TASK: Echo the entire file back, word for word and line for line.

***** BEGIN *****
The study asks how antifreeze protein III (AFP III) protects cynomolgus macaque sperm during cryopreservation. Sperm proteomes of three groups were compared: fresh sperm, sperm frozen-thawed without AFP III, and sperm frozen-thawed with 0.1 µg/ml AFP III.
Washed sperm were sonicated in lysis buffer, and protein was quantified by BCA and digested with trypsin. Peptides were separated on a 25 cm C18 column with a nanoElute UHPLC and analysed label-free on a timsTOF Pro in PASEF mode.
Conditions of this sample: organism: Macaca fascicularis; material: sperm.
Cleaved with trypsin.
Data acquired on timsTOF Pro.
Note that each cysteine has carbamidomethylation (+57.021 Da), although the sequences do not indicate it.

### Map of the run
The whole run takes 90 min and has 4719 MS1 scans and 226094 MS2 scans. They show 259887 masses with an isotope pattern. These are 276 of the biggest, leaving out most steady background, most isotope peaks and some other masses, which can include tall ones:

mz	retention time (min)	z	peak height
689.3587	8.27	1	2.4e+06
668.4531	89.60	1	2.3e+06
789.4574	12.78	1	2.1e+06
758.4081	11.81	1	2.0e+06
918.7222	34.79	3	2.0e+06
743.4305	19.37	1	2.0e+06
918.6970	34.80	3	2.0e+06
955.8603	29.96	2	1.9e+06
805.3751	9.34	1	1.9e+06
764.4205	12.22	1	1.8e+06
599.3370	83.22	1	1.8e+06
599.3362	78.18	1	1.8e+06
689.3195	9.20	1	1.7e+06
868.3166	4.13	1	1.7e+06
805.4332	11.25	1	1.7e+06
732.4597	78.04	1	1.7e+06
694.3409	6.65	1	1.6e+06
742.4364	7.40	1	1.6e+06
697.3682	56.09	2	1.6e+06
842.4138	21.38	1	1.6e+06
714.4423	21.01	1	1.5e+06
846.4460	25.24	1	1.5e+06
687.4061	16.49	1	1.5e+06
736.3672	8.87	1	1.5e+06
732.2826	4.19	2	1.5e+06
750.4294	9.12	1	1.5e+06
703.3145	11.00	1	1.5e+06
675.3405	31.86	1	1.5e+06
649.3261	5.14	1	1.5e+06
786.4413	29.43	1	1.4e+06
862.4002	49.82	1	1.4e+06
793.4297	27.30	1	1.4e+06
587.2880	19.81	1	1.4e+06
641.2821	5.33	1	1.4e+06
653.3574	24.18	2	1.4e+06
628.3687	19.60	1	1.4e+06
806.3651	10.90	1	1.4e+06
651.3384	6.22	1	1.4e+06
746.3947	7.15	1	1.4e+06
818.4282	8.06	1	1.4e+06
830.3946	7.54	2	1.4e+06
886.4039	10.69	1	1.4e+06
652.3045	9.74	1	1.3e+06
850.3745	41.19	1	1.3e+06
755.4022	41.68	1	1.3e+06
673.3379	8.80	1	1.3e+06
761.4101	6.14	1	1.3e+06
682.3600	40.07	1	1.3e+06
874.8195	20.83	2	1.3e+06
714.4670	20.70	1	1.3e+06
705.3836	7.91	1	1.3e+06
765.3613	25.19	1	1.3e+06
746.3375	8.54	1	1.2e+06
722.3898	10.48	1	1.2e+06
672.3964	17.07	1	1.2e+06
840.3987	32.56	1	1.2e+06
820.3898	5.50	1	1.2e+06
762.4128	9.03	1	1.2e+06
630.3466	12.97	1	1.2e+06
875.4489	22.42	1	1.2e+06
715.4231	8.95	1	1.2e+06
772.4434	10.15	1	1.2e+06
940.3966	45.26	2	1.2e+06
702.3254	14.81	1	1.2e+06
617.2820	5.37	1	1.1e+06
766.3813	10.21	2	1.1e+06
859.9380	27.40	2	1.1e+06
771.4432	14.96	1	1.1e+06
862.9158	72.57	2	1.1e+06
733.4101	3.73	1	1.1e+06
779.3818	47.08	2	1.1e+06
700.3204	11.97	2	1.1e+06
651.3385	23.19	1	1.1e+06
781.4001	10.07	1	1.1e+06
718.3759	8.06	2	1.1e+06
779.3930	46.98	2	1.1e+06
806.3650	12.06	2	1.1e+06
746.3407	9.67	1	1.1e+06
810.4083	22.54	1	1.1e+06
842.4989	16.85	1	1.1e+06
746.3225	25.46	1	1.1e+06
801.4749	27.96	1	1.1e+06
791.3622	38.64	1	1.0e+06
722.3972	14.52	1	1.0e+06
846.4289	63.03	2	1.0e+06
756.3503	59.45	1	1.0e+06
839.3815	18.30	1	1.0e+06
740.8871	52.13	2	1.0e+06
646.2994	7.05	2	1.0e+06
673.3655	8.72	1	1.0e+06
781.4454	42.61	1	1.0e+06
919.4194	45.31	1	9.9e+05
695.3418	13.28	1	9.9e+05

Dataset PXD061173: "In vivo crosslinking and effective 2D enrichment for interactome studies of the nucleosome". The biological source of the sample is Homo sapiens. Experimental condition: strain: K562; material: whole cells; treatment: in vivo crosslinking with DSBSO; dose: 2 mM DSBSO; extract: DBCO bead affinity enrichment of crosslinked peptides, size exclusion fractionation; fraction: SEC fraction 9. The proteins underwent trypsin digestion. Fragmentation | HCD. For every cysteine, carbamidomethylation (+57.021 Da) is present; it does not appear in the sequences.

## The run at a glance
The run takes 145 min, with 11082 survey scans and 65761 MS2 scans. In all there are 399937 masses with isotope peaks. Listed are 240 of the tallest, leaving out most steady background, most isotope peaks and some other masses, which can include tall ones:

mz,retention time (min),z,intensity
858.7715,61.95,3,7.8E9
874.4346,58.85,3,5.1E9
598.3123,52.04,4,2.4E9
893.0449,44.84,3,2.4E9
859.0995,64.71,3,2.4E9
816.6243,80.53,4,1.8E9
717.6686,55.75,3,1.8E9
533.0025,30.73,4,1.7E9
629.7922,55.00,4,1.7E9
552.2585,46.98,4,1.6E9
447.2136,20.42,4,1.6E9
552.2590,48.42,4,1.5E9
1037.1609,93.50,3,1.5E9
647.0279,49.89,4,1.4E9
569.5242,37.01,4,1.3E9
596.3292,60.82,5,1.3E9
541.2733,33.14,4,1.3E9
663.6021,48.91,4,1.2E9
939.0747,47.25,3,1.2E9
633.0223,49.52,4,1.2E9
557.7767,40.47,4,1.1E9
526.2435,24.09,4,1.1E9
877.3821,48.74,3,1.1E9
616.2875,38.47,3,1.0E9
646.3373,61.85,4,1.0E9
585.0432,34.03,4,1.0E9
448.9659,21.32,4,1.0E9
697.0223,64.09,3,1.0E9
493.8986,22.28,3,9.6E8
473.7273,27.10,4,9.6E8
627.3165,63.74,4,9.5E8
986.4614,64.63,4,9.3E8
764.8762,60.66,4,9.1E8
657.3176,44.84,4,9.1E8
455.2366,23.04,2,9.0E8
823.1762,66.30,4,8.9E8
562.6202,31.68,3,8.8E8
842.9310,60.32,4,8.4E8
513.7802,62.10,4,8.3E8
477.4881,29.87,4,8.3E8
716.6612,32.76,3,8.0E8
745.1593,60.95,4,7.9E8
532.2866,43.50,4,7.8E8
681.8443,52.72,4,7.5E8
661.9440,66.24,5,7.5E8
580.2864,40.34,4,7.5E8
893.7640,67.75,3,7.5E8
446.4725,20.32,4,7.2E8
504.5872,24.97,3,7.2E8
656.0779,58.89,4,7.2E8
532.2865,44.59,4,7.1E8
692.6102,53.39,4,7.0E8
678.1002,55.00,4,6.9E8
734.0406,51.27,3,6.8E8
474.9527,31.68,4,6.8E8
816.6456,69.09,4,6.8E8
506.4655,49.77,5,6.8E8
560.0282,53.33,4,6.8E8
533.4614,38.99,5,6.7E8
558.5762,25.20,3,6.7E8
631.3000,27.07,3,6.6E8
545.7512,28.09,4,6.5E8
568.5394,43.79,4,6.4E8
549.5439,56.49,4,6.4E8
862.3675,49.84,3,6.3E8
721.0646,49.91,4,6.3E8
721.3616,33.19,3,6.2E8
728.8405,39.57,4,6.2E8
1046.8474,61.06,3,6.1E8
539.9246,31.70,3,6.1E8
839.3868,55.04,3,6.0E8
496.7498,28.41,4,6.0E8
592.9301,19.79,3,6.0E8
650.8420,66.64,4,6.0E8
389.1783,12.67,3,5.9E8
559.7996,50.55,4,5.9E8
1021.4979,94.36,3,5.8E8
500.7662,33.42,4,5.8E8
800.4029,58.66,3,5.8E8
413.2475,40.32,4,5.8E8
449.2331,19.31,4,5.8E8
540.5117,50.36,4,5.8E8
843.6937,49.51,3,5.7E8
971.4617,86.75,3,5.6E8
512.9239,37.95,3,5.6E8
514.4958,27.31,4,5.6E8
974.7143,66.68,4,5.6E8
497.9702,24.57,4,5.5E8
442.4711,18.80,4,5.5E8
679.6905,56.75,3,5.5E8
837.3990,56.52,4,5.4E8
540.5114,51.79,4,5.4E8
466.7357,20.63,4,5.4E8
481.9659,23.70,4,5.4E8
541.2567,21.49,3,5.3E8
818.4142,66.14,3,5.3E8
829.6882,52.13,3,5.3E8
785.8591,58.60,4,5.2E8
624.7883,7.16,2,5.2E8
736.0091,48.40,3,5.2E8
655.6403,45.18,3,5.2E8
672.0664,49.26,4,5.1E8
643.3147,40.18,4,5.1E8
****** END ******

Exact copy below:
The study asks how antifreeze protein III (AFP III) protects cynomolgus macaque sperm during cryopreservation. Sperm proteomes of three groups were compared: fresh sperm, sperm frozen-thawed without AFP III, and sperm frozen-thawed with 0.1 µg/ml AFP III.
Washed sperm were sonicated in lysis buffer, and protein was quantified by BCA and digested with trypsin. Peptides were separated on a 25 cm C18 column with a nanoElute UHPLC and analysed label-free on a timsTOF Pro in PASEF mode.
Conditions of this sample: organism: Macaca fascicularis; material: sperm.
Cleaved with trypsin.
Data acquired on timsTOF Pro.
Note that each cysteine has carbamidomethylation (+57.021 Da), although the sequences do not indicate it.

### Map of the run
The whole run takes 90 min and has 4719 MS1 scans and 226094 MS2 scans. They show 259887 masses with an isotope pattern. These are 276 of the biggest, leaving out most steady background, most isotope peaks and some other masses, which can include tall ones:

mz	retention time (min)	z	peak height
689.3587	8.27	1	2.4e+06
668.4531	89.60	1	2.3e+06
789.4574	12.78	1	2.1e+06
758.4081	11.81	1	2.0e+06
918.7222	34.79	3	2.0e+06
743.4305	19.37	1	2.0e+06
918.6970	34.80	3	2.0e+06
955.8603	29.96	2	1.9e+06
805.3751	9.34	1	1.9e+06
764.4205	12.22	1	1.8e+06
599.3370	83.22	1	1.8e+06
599.3362	78.18	1	1.8e+06
689.3195	9.20	1	1.7e+06
868.3166	4.13	1	1.7e+06
805.4332	11.25	1	1.7e+06
732.4597	78.04	1	1.7e+06
694.3409	6.65	1	1.6e+06
742.4364	7.40	1	1.6e+06
697.3682	56.09	2	1.6e+06
842.4138	21.38	1	1.6e+06
714.4423	21.01	1	1.5e+06
846.4460	25.24	1	1.5e+06
687.4061	16.49	1	1.5e+06
736.3672	8.87	1	1.5e+06
732.2826	4.19	2	1.5e+06
750.4294	9.12	1	1.5e+06
703.3145	11.00	1	1.5e+06
675.3405	31.86	1	1.5e+06
649.3261	5.14	1	1.5e+06
786.4413	29.43	1	1.4e+06
862.4002	49.82	1	1.4e+06
793.4297	27.30	1	1.4e+06
587.2880	19.81	1	1.4e+06
641.2821	5.33	1	1.4e+06
653.3574	24.18	2	1.4e+06
628.3687	19.60	1	1.4e+06
806.3651	10.90	1	1.4e+06
651.3384	6.22	1	1.4e+06
746.3947	7.15	1	1.4e+06
818.4282	8.06	1	1.4e+06
830.3946	7.54	2	1.4e+06
886.4039	10.69	1	1.4e+06
652.3045	9.74	1	1.3e+06
850.3745	41.19	1	1.3e+06
755.4022	41.68	1	1.3e+06
673.3379	8.80	1	1.3e+06
761.4101	6.14	1	1.3e+06
682.3600	40.07	1	1.3e+06
874.8195	20.83	2	1.3e+06
714.4670	20.70	1	1.3e+06
705.3836	7.91	1	1.3e+06
765.3613	25.19	1	1.3e+06
746.3375	8.54	1	1.2e+06
722.3898	10.48	1	1.2e+06
672.3964	17.07	1	1.2e+06
840.3987	32.56	1	1.2e+06
820.3898	5.50	1	1.2e+06
762.4128	9.03	1	1.2e+06
630.3466	12.97	1	1.2e+06
875.4489	22.42	1	1.2e+06
715.4231	8.95	1	1.2e+06
772.4434	10.15	1	1.2e+06
940.3966	45.26	2	1.2e+06
702.3254	14.81	1	1.2e+06
617.2820	5.37	1	1.1e+06
766.3813	10.21	2	1.1e+06
859.9380	27.40	2	1.1e+06
771.4432	14.96	1	1.1e+06
862.9158	72.57	2	1.1e+06
733.4101	3.73	1	1.1e+06
779.3818	47.08	2	1.1e+06
700.3204	11.97	2	1.1e+06
651.3385	23.19	1	1.1e+06
781.4001	10.07	1	1.1e+06
718.3759	8.06	2	1.1e+06
779.3930	46.98	2	1.1e+06
806.3650	12.06	2	1.1e+06
746.3407	9.67	1	1.1e+06
810.4083	22.54	1	1.1e+06
842.4989	16.85	1	1.1e+06
746.3225	25.46	1	1.1e+06
801.4749	27.96	1	1.1e+06
791.3622	38.64	1	1.0e+06
722.3972	14.52	1	1.0e+06
846.4289	63.03	2	1.0e+06
756.3503	59.45	1	1.0e+06
839.3815	18.30	1	1.0e+06
740.8871	52.13	2	1.0e+06
646.2994	7.05	2	1.0e+06
673.3655	8.72	1	1.0e+06
781.4454	42.61	1	1.0e+06
919.4194	45.31	1	9.9e+05
695.3418	13.28	1	9.9e+05

Dataset PXD061173: "In vivo crosslinking and effective 2D enrichment for interactome studies of the nucleosome". The biological source of the sample is Homo sapiens. Experimental condition: strain: K562; material: whole cells; treatment: in vivo crosslinking with DSBSO; dose: 2 mM DSBSO; extract: DBCO bead affinity enrichment of crosslinked peptides, size exclusion fractionation; fraction: SEC fraction 9. The proteins underwent trypsin digestion. Fragmentation | HCD. For every cysteine, carbamidomethylation (+57.021 Da) is present; it does not appear in the sequences.

## The run at a glance
The run takes 145 min, with 11082 survey scans and 65761 MS2 scans. In all there are 399937 masses with isotope peaks. Listed are 240 of the tallest, leaving out most steady background, most isotope peaks and some other masses, which can include tall ones:

mz,retention time (min),z,intensity
858.7715,61.95,3,7.8E9
874.4346,58.85,3,5.1E9
598.3123,52.04,4,2.4E9
893.0449,44.84,3,2.4E9
859.0995,64.71,3,2.4E9
816.6243,80.53,4,1.8E9
717.6686,55.75,3,1.8E9
533.0025,30.73,4,1.7E9
629.7922,55.00,4,1.7E9
552.2585,46.98,4,1.6E9
447.2136,20.42,4,1.6E9
552.2590,48.42,4,1.5E9
1037.1609,93.50,3,1.5E9
647.0279,49.89,4,1.4E9
569.5242,37.01,4,1.3E9
596.3292,60.82,5,1.3E9
541.2733,33.14,4,1.3E9
663.6021,48.91,4,1.2E9
939.0747,47.25,3,1.2E9
633.0223,49.52,4,1.2E9
557.7767,40.47,4,1.1E9
526.2435,24.09,4,1.1E9
877.3821,48.74,3,1.1E9
616.2875,38.47,3,1.0E9
646.3373,61.85,4,1.0E9
585.0432,34.03,4,1.0E9
448.9659,21.32,4,1.0E9
697.0223,64.09,3,1.0E9
493.8986,22.28,3,9.6E8
473.7273,27.10,4,9.6E8
627.3165,63.74,4,9.5E8
986.4614,64.63,4,9.3E8
764.8762,60.66,4,9.1E8
657.3176,44.84,4,9.1E8
455.2366,23.04,2,9.0E8
823.1762,66.30,4,8.9E8
562.6202,31.68,3,8.8E8
842.9310,60.32,4,8.4E8
513.7802,62.10,4,8.3E8
477.4881,29.87,4,8.3E8
716.6612,32.76,3,8.0E8
745.1593,60.95,4,7.9E8
532.2866,43.50,4,7.8E8
681.8443,52.72,4,7.5E8
661.9440,66.24,5,7.5E8
580.2864,40.34,4,7.5E8
893.7640,67.75,3,7.5E8
446.4725,20.32,4,7.2E8
504.5872,24.97,3,7.2E8
656.0779,58.89,4,7.2E8
532.2865,44.59,4,7.1E8
692.6102,53.39,4,7.0E8
678.1002,55.00,4,6.9E8
734.0406,51.27,3,6.8E8
474.9527,31.68,4,6.8E8
816.6456,69.09,4,6.8E8
506.4655,49.77,5,6.8E8
560.0282,53.33,4,6.8E8
533.4614,38.99,5,6.7E8
558.5762,25.20,3,6.7E8
631.3000,27.07,3,6.6E8
545.7512,28.09,4,6.5E8
568.5394,43.79,4,6.4E8
549.5439,56.49,4,6.4E8
862.3675,49.84,3,6.3E8
721.0646,49.91,4,6.3E8
721.3616,33.19,3,6.2E8
728.8405,39.57,4,6.2E8
1046.8474,61.06,3,6.1E8
539.9246,31.70,3,6.1E8
839.3868,55.04,3,6.0E8
496.7498,28.41,4,6.0E8
592.9301,19.79,3,6.0E8
650.8420,66.64,4,6.0E8
389.1783,12.67,3,5.9E8
559.7996,50.55,4,5.9E8
1021.4979,94.36,3,5.8E8
500.7662,33.42,4,5.8E8
800.4029,58.66,3,5.8E8
413.2475,40.32,4,5.8E8
449.2331,19.31,4,5.8E8
540.5117,50.36,4,5.8E8
843.6937,49.51,3,5.7E8
971.4617,86.75,3,5.6E8
512.9239,37.95,3,5.6E8
514.4958,27.31,4,5.6E8
974.7143,66.68,4,5.6E8
497.9702,24.57,4,5.5E8
442.4711,18.80,4,5.5E8
679.6905,56.75,3,5.5E8
837.3990,56.52,4,5.4E8
540.5114,51.79,4,5.4E8
466.7357,20.63,4,5.4E8
481.9659,23.70,4,5.4E8
541.2567,21.49,3,5.3E8
818.4142,66.14,3,5.3E8
829.6882,52.13,3,5.3E8
785.8591,58.60,4,5.2E8
624.7883,7.16,2,5.2E8
736.0091,48.40,3,5.2E8
655.6403,45.18,3,5.2E8
672.0664,49.26,4,5.1E8
643.3147,40.18,4,5.1E8